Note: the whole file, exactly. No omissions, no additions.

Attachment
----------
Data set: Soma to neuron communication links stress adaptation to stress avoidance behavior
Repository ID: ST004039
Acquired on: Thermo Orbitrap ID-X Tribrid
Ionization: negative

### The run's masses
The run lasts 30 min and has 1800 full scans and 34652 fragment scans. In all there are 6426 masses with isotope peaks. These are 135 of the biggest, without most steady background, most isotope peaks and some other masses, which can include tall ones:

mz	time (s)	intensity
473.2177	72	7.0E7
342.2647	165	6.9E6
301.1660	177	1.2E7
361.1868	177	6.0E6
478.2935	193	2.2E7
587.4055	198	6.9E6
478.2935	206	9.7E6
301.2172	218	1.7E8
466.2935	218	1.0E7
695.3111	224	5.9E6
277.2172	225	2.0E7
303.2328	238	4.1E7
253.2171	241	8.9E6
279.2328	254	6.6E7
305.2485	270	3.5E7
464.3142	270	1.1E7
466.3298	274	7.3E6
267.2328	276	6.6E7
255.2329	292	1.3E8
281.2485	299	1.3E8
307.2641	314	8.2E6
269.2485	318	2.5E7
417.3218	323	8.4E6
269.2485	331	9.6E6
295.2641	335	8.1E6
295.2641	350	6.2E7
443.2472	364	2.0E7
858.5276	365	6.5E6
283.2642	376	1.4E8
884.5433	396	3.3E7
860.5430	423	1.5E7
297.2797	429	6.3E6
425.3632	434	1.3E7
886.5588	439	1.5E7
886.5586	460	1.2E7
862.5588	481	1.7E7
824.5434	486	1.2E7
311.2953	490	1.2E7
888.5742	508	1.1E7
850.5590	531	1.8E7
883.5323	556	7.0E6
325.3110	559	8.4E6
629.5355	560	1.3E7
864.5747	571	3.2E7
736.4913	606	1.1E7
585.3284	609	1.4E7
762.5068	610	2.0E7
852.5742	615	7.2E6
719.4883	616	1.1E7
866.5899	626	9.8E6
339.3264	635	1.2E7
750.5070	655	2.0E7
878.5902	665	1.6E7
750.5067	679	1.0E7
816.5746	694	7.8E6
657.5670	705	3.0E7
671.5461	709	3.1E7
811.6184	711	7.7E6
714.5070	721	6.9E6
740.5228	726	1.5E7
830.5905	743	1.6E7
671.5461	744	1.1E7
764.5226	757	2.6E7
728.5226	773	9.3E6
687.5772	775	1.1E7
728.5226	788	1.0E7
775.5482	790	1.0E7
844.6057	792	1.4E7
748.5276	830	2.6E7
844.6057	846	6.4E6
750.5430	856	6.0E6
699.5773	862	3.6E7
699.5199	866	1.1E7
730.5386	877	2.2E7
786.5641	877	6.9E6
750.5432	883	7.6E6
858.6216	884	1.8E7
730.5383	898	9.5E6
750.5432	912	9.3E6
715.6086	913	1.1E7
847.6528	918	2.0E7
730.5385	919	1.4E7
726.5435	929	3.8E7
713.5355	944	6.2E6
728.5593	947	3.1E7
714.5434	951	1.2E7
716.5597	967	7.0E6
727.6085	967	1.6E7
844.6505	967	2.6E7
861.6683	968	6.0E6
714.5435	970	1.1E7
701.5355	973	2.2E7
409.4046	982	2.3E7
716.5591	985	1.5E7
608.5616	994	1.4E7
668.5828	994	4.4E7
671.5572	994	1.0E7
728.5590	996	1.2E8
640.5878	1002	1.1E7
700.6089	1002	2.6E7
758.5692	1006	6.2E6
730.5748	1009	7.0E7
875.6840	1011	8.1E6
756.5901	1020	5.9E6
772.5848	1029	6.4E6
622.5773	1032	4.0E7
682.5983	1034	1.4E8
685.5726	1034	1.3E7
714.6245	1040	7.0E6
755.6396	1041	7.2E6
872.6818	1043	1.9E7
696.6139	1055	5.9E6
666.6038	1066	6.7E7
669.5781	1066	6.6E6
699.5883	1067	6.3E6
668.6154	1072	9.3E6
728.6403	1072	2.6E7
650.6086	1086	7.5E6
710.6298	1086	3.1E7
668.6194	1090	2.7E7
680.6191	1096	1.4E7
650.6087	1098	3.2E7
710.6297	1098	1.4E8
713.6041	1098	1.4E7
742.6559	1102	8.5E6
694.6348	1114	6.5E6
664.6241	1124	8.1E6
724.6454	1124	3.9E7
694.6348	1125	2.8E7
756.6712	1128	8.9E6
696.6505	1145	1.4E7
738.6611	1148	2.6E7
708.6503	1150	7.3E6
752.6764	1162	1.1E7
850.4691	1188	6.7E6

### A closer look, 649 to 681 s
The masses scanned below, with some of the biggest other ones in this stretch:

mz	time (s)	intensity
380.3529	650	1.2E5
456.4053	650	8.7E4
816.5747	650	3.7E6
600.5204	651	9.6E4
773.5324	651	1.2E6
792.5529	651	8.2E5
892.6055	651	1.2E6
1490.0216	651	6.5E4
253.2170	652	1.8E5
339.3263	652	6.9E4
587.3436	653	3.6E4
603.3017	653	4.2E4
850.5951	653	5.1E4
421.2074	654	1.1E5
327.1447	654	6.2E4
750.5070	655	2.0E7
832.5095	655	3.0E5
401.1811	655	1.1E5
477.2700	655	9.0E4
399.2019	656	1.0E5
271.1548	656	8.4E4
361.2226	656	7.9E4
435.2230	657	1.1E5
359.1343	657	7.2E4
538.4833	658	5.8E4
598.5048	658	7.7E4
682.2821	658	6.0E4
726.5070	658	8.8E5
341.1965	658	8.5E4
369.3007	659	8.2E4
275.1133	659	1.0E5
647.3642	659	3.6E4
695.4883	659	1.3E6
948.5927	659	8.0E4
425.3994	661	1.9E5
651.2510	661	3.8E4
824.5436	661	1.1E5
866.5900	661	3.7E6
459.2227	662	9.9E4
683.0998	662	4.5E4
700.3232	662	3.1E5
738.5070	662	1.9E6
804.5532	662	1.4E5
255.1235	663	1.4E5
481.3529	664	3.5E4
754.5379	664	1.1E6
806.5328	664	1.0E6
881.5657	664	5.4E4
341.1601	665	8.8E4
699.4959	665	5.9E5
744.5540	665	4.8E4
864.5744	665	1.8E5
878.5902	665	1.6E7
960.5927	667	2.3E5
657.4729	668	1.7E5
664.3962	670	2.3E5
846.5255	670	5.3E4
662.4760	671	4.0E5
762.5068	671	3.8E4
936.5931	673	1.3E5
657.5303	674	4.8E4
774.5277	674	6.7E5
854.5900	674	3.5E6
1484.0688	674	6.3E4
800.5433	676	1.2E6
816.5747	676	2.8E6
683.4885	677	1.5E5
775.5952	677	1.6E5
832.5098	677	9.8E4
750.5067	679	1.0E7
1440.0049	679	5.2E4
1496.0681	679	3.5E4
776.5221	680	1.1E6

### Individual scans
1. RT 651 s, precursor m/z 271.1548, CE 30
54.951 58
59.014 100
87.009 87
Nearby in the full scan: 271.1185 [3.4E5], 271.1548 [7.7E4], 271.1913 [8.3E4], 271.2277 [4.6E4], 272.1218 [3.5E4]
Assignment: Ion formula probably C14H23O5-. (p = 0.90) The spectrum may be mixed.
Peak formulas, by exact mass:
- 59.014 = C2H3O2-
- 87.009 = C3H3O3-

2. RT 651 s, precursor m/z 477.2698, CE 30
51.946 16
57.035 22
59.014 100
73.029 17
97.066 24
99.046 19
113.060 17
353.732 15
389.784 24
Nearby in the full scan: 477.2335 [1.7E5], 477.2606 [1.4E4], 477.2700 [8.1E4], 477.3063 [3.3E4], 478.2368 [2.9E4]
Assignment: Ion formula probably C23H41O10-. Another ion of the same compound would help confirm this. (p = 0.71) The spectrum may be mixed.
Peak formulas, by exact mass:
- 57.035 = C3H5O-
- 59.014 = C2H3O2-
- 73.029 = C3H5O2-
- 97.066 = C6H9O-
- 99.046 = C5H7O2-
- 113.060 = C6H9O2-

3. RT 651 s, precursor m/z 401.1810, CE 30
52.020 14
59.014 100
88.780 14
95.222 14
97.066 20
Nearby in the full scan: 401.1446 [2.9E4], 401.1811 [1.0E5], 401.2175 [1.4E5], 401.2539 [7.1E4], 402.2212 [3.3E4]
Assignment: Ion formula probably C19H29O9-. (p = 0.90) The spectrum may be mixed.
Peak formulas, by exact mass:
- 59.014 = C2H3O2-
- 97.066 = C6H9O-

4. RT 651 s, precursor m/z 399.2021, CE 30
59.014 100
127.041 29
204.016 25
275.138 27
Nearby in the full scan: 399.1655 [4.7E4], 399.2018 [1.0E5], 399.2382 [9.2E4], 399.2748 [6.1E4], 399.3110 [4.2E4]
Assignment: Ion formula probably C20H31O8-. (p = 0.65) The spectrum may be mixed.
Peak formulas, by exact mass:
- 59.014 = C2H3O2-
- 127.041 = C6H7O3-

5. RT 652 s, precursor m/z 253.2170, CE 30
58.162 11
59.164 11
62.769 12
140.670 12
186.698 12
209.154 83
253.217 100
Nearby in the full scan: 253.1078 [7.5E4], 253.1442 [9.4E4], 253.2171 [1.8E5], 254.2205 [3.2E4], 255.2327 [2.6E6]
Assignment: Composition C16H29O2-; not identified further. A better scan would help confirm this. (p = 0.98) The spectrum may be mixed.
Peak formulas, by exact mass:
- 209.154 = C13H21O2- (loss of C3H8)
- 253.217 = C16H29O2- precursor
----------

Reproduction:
Data set: Soma to neuron communication links stress adaptation to stress avoidance behavior
Repository ID: ST004039
Acquired on: Thermo Orbitrap ID-X Tribrid
Ionization: negative

### The run's masses
The run lasts 30 min and has 1800 full scans and 34652 fragment scans. In all there are 6426 masses with isotope peaks. These are 135 of the biggest, without most steady background, most isotope peaks and some other masses, which can include tall ones:

mz	time (s)	intensity
473.2177	72	7.0E7
342.2647	165	6.9E6
301.1660	177	1.2E7
361.1868	177	6.0E6
478.2935	193	2.2E7
587.4055	198	6.9E6
478.2935	206	9.7E6
301.2172	218	1.7E8
466.2935	218	1.0E7
695.3111	224	5.9E6
277.2172	225	2.0E7
303.2328	238	4.1E7
253.2171	241	8.9E6
279.2328	254	6.6E7
305.2485	270	3.5E7
464.3142	270	1.1E7
466.3298	274	7.3E6
267.2328	276	6.6E7
255.2329	292	1.3E8
281.2485	299	1.3E8
307.2641	314	8.2E6
269.2485	318	2.5E7
417.3218	323	8.4E6
269.2485	331	9.6E6
295.2641	335	8.1E6
295.2641	350	6.2E7
443.2472	364	2.0E7
858.5276	365	6.5E6
283.2642	376	1.4E8
884.5433	396	3.3E7
860.5430	423	1.5E7
297.2797	429	6.3E6
425.3632	434	1.3E7
886.5588	439	1.5E7
886.5586	460	1.2E7
862.5588	481	1.7E7
824.5434	486	1.2E7
311.2953	490	1.2E7
888.5742	508	1.1E7
850.5590	531	1.8E7
883.5323	556	7.0E6
325.3110	559	8.4E6
629.5355	560	1.3E7
864.5747	571	3.2E7
736.4913	606	1.1E7
585.3284	609	1.4E7
762.5068	610	2.0E7
852.5742	615	7.2E6
719.4883	616	1.1E7
866.5899	626	9.8E6
339.3264	635	1.2E7
750.5070	655	2.0E7
878.5902	665	1.6E7
750.5067	679	1.0E7
816.5746	694	7.8E6
657.5670	705	3.0E7
671.5461	709	3.1E7
811.6184	711	7.7E6
714.5070	721	6.9E6
740.5228	726	1.5E7
830.5905	743	1.6E7
671.5461	744	1.1E7
764.5226	757	2.6E7
728.5226	773	9.3E6
687.5772	775	1.1E7
728.5226	788	1.0E7
775.5482	790	1.0E7
844.6057	792	1.4E7
748.5276	830	2.6E7
844.6057	846	6.4E6
750.5430	856	6.0E6
699.5773	862	3.6E7
699.5199	866	1.1E7
730.5386	877	2.2E7
786.5641	877	6.9E6
750.5432	883	7.6E6
858.6216	884	1.8E7
730.5383	898	9.5E6
750.5432	912	9.3E6
715.6086	913	1.1E7
847.6528	918	2.0E7
730.5385	919	1.4E7
726.5435	929	3.8E7
713.5355	944	6.2E6
728.5593	947	3.1E7
714.5434	951	1.2E7
716.5597	967	7.0E6
727.6085	967	1.6E7
844.6505	967	2.6E7
861.6683	968	6.0E6
714.5435	970	1.1E7
701.5355	973	2.2E7
409.4046	982	2.3E7
716.5591	985	1.5E7
608.5616	994	1.4E7
668.5828	994	4.4E7
671.5572	994	1.0E7
728.5590	996	1.2E8
640.5878	1002	1.1E7
700.6089	1002	2.6E7
758.5692	1006	6.2E6
730.5748	1009	7.0E7
875.6840	1011	8.1E6
756.5901	1020	5.9E6
772.5848	1029	6.4E6
622.5773	1032	4.0E7
682.5983	1034	1.4E8
685.5726	1034	1.3E7
714.6245	1040	7.0E6
755.6396	1041	7.2E6
872.6818	1043	1.9E7
696.6139	1055	5.9E6
666.6038	1066	6.7E7
669.5781	1066	6.6E6
699.5883	1067	6.3E6
668.6154	1072	9.3E6
728.6403	1072	2.6E7
650.6086	1086	7.5E6
710.6298	1086	3.1E7
668.6194	1090	2.7E7
680.6191	1096	1.4E7
650.6087	1098	3.2E7
710.6297	1098	1.4E8
713.6041	1098	1.4E7
742.6559	1102	8.5E6
694.6348	1114	6.5E6
664.6241	1124	8.1E6
724.6454	1124	3.9E7
694.6348	1125	2.8E7
756.6712	1128	8.9E6
696.6505	1145	1.4E7
738.6611	1148	2.6E7
708.6503	1150	7.3E6
752.6764	1162	1.1E7
850.4691	1188	6.7E6

### A closer look, 649 to 681 s
The masses scanned below, with some of the biggest other ones in this stretch:

mz	time (s)	intensity
380.3529	650	1.2E5
456.4053	650	8.7E4
816.5747	650	3.7E6
600.5204	651	9.6E4
773.5324	651	1.2E6
792.5529	651	8.2E5
892.6055	651	1.2E6
1490.0216	651	6.5E4
253.2170	652	1.8E5
339.3263	652	6.9E4
587.3436	653	3.6E4
603.3017	653	4.2E4
850.5951	653	5.1E4
421.2074	654	1.1E5
327.1447	654	6.2E4
750.5070	655	2.0E7
832.5095	655	3.0E5
401.1811	655	1.1E5
477.2700	655	9.0E4
399.2019	656	1.0E5
271.1548	656	8.4E4
361.2226	656	7.9E4
435.2230	657	1.1E5
359.1343	657	7.2E4
538.4833	658	5.8E4
598.5048	658	7.7E4
682.2821	658	6.0E4
726.5070	658	8.8E5
341.1965	658	8.5E4
369.3007	659	8.2E4
275.1133	659	1.0E5
647.3642	659	3.6E4
695.4883	659	1.3E6
948.5927	659	8.0E4
425.3994	661	1.9E5
651.2510	661	3.8E4
824.5436	661	1.1E5
866.5900	661	3.7E6
459.2227	662	9.9E4
683.0998	662	4.5E4
700.3232	662	3.1E5
738.5070	662	1.9E6
804.5532	662	1.4E5
255.1235	663	1.4E5
481.3529	664	3.5E4
754.5379	664	1.1E6
806.5328	664	1.0E6
881.5657	664	5.4E4
341.1601	665	8.8E4
699.4959	665	5.9E5
744.5540	665	4.8E4
864.5744	665	1.8E5
878.5902	665	1.6E7
960.5927	667	2.3E5
657.4729	668	1.7E5
664.3962	670	2.3E5
846.5255	670	5.3E4
662.4760	671	4.0E5
762.5068	671	3.8E4
936.5931	673	1.3E5
657.5303	674	4.8E4
774.5277	674	6.7E5
854.5900	674	3.5E6
1484.0688	674	6.3E4
800.5433	676	1.2E6
816.5747	676	2.8E6
683.4885	677	1.5E5
775.5952	677	1.6E5
832.5098	677	9.8E4
750.5067	679	1.0E7
1440.0049	679	5.2E4
1496.0681	679	3.5E4
776.5221	680	1.1E6

### Individual scans
1. RT 651 s, precursor m/z 271.1548, CE 30
54.951 58
59.014 100
87.009 87
Nearby in the full scan: 271.1185 [3.4E5], 271.1548 [7.7E4], 271.1913 [8.3E4], 271.2277 [4.6E4], 272.1218 [3.5E4]
Assignment: Ion formula probably C14H23O5-. (p = 0.90) The spectrum may be mixed.
Peak formulas, by exact mass:
- 59.014 = C2H3O2-
- 87.009 = C3H3O3-

2. RT 651 s, precursor m/z 477.2698, CE 30
51.946 16
57.035 22
59.014 100
73.029 17
97.066 24
99.046 19
113.060 17
353.732 15
389.784 24
Nearby in the full scan: 477.2335 [1.7E5], 477.2606 [1.4E4], 477.2700 [8.1E4], 477.3063 [3.3E4], 478.2368 [2.9E4]
Assignment: Ion formula probably C23H41O10-. Another ion of the same compound would help confirm this. (p = 0.71) The spectrum may be mixed.
Peak formulas, by exact mass:
- 57.035 = C3H5O-
- 59.014 = C2H3O2-
- 73.029 = C3H5O2-
- 97.066 = C6H9O-
- 99.046 = C5H7O2-
- 113.060 = C6H9O2-

3. RT 651 s, precursor m/z 401.1810, CE 30
52.020 14
59.014 100
88.780 14
95.222 14
97.066 20
Nearby in the full scan: 401.1446 [2.9E4], 401.1811 [1.0E5], 401.2175 [1.4E5], 401.2539 [7.1E4], 402.2212 [3.3E4]
Assignment: Ion formula probably C19H29O9-. (p = 0.90) The spectrum may be mixed.
Peak formulas, by exact mass:
- 59.014 = C2H3O2-
- 97.066 = C6H9O-

4. RT 651 s, precursor m/z 399.2021, CE 30
59.014 100
127.041 29
204.016 25
275.138 27
Nearby in the full scan: 399.1655 [4.7E4], 399.2018 [1.0E5], 399.2382 [9.2E4], 399.2748 [6.1E4], 399.3110 [4.2E4]
Assignment: Ion formula probably C20H31O8-. (p = 0.65) The spectrum may be mixed.
Peak formulas, by exact mass:
- 59.014 = C2H3O2-
- 127.041 = C6H7O3-

5. RT 652 s, precursor m/z 253.2170, CE 30
58.162 11
59.164 11
62.769 12
140.670 12
186.698 12
209.154 83
253.217 100
Nearby in the full scan: 253.1078 [7.5E4], 253.1442 [9.4E4], 253.2171 [1.8E5], 254.2205 [3.2E4], 255.2327 [2.6E6]
Assignment: Composition C16H29O2-; not identified further. A better scan would help confirm this. (p = 0.98) The spectrum may be mixed.
Peak formulas, by exact mass:
- 209.154 = C13H21O2- (loss of C3H8)
- 253.217 = C16H29O2- precursor